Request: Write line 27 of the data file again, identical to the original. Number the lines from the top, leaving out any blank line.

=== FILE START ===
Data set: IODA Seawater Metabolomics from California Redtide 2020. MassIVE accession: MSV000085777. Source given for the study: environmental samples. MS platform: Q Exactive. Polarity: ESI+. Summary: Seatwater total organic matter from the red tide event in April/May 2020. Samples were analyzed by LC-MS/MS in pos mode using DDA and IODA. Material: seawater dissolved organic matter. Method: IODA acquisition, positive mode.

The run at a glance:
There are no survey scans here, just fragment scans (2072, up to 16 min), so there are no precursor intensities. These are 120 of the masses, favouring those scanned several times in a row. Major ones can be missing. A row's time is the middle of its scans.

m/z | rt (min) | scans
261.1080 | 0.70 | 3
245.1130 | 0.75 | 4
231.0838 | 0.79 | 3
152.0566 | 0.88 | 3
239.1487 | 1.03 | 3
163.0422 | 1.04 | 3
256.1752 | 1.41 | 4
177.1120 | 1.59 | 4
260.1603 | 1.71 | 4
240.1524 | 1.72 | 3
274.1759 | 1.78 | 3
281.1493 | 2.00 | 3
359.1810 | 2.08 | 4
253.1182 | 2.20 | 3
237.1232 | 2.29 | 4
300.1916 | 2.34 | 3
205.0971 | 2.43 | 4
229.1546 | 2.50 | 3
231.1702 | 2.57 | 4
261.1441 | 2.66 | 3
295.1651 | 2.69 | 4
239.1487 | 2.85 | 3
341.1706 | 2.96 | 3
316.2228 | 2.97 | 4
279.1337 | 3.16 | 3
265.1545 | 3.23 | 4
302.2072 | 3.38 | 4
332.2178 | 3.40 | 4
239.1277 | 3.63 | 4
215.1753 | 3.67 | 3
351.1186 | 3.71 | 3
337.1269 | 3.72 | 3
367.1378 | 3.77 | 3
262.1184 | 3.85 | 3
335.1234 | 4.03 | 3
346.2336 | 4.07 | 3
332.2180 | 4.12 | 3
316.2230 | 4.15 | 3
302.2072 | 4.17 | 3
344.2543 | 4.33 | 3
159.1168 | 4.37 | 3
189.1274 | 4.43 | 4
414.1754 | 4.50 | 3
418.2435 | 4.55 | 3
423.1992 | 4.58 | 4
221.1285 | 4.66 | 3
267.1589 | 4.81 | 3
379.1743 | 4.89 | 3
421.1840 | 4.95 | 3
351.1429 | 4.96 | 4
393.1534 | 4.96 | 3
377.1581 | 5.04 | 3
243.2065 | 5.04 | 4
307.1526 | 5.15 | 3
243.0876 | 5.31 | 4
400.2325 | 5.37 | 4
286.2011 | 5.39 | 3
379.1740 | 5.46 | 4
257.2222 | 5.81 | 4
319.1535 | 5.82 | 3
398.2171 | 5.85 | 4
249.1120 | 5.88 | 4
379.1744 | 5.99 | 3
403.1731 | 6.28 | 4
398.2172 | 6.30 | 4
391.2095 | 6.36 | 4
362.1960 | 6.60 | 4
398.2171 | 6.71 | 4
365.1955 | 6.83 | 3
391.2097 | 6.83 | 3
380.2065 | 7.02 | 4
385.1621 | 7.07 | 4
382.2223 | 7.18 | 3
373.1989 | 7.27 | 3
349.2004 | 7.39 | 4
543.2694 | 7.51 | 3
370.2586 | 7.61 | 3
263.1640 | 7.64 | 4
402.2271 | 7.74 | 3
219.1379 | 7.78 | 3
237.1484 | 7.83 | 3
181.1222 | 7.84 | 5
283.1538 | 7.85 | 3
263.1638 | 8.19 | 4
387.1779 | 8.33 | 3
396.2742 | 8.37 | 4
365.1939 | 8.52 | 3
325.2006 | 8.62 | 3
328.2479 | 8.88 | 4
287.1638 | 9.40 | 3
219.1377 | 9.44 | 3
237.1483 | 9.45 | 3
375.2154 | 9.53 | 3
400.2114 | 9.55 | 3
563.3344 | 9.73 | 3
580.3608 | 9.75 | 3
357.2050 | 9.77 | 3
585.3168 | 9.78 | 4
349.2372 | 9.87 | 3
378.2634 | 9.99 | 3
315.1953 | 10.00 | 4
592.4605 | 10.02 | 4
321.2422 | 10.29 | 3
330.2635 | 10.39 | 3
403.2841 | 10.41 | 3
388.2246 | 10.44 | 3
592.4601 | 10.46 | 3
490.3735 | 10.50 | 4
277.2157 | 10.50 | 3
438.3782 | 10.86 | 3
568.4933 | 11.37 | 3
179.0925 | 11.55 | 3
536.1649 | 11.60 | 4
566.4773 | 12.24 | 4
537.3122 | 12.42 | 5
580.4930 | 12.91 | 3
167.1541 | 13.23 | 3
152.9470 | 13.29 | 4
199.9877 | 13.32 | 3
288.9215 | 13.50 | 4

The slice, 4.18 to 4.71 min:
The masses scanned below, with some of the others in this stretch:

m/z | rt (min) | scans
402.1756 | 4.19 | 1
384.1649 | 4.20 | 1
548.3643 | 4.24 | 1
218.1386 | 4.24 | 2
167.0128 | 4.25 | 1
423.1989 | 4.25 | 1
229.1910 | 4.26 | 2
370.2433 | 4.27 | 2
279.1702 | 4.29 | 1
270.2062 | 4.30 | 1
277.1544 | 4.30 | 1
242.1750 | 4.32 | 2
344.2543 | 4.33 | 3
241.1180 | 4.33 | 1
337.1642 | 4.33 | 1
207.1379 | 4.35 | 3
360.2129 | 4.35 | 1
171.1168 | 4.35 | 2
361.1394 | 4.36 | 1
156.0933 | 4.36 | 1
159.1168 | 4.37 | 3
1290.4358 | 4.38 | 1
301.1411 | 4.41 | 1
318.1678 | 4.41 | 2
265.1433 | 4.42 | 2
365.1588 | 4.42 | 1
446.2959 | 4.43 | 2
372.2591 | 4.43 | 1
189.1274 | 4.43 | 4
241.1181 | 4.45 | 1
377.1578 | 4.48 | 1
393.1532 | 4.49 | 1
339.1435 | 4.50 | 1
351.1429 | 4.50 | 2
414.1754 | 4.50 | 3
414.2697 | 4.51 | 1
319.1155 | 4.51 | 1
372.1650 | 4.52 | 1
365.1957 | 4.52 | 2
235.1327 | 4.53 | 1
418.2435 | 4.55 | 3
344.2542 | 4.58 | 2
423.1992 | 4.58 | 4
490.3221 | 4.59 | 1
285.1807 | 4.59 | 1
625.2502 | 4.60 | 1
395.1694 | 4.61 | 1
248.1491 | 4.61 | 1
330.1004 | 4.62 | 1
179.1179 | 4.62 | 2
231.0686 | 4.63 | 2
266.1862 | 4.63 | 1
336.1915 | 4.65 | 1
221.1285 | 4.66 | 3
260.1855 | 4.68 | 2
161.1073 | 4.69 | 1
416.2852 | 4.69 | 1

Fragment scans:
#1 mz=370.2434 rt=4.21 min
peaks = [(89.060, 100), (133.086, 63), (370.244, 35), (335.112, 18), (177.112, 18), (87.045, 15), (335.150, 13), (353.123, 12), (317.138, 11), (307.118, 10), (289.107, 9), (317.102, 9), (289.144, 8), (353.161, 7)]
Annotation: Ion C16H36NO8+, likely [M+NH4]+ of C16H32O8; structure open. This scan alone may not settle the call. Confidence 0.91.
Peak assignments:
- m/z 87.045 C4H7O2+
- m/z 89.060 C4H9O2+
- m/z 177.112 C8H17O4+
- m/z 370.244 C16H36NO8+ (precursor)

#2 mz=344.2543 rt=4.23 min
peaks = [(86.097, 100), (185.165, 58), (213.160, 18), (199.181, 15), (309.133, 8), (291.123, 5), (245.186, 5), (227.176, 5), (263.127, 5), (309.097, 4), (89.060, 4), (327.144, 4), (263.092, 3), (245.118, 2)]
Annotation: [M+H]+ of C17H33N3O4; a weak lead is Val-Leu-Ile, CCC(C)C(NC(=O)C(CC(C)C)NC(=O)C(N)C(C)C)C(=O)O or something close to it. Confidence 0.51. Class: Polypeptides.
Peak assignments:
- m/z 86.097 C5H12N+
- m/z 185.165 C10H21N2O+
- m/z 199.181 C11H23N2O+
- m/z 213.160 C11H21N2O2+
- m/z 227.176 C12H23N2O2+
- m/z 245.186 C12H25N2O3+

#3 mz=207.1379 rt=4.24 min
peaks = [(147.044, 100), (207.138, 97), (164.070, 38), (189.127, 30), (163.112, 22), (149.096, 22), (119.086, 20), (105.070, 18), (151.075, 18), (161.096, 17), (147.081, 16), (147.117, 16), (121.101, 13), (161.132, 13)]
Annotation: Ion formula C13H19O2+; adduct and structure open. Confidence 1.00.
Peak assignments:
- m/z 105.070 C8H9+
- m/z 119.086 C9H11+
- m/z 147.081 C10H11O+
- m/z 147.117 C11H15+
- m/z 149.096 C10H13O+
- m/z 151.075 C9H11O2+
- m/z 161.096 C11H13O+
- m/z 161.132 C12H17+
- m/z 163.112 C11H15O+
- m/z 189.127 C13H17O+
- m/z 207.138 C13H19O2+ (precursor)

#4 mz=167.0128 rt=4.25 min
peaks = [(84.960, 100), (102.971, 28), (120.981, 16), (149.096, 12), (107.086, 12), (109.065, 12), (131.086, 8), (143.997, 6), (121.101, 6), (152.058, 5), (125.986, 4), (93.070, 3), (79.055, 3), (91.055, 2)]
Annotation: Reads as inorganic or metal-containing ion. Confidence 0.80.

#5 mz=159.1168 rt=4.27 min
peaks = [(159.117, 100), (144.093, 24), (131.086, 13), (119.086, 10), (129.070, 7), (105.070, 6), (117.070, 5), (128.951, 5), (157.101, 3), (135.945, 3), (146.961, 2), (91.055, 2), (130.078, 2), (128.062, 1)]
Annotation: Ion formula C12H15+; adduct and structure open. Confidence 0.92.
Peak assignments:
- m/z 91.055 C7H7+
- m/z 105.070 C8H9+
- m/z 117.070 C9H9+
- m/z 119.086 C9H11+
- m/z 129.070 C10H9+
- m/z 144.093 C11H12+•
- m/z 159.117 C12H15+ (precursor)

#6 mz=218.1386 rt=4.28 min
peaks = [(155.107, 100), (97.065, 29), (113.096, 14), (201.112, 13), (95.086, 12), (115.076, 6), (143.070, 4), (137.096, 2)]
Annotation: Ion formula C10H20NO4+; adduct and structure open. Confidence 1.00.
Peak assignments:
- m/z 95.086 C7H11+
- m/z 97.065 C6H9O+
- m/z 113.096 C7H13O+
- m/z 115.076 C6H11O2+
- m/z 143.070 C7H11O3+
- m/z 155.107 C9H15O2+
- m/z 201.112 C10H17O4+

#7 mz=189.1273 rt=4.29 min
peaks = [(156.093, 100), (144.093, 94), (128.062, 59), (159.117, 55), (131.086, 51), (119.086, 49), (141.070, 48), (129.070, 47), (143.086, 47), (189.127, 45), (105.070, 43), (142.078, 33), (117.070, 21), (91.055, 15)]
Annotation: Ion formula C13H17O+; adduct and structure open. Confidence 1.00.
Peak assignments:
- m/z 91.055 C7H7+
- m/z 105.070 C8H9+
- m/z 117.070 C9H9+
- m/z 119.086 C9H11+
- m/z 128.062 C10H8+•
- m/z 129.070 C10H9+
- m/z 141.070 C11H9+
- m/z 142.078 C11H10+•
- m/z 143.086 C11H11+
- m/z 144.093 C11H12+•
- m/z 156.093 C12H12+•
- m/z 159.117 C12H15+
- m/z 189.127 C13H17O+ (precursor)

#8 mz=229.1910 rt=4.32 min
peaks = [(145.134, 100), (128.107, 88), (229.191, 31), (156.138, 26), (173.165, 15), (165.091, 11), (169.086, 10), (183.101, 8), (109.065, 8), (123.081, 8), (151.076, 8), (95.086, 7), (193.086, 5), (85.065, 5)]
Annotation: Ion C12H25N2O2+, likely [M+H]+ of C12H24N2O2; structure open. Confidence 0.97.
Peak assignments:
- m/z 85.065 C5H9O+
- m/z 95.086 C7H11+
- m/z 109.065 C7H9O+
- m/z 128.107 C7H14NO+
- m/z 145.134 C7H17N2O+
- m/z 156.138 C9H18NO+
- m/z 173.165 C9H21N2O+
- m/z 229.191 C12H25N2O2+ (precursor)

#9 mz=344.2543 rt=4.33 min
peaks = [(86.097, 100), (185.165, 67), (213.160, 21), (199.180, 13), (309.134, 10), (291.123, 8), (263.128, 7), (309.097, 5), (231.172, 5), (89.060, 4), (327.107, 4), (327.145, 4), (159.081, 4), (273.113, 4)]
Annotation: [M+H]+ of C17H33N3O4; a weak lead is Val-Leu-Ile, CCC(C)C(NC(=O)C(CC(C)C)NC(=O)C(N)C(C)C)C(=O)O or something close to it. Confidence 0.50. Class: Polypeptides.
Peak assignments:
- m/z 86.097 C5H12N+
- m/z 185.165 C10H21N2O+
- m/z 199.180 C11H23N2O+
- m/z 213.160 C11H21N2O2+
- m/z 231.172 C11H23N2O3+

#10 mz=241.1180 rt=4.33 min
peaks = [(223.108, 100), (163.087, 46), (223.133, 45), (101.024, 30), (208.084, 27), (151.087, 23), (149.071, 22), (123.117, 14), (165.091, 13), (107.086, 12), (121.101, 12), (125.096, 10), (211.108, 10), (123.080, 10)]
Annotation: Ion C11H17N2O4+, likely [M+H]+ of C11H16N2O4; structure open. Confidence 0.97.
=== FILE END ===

341.1706 | 2.96 | 3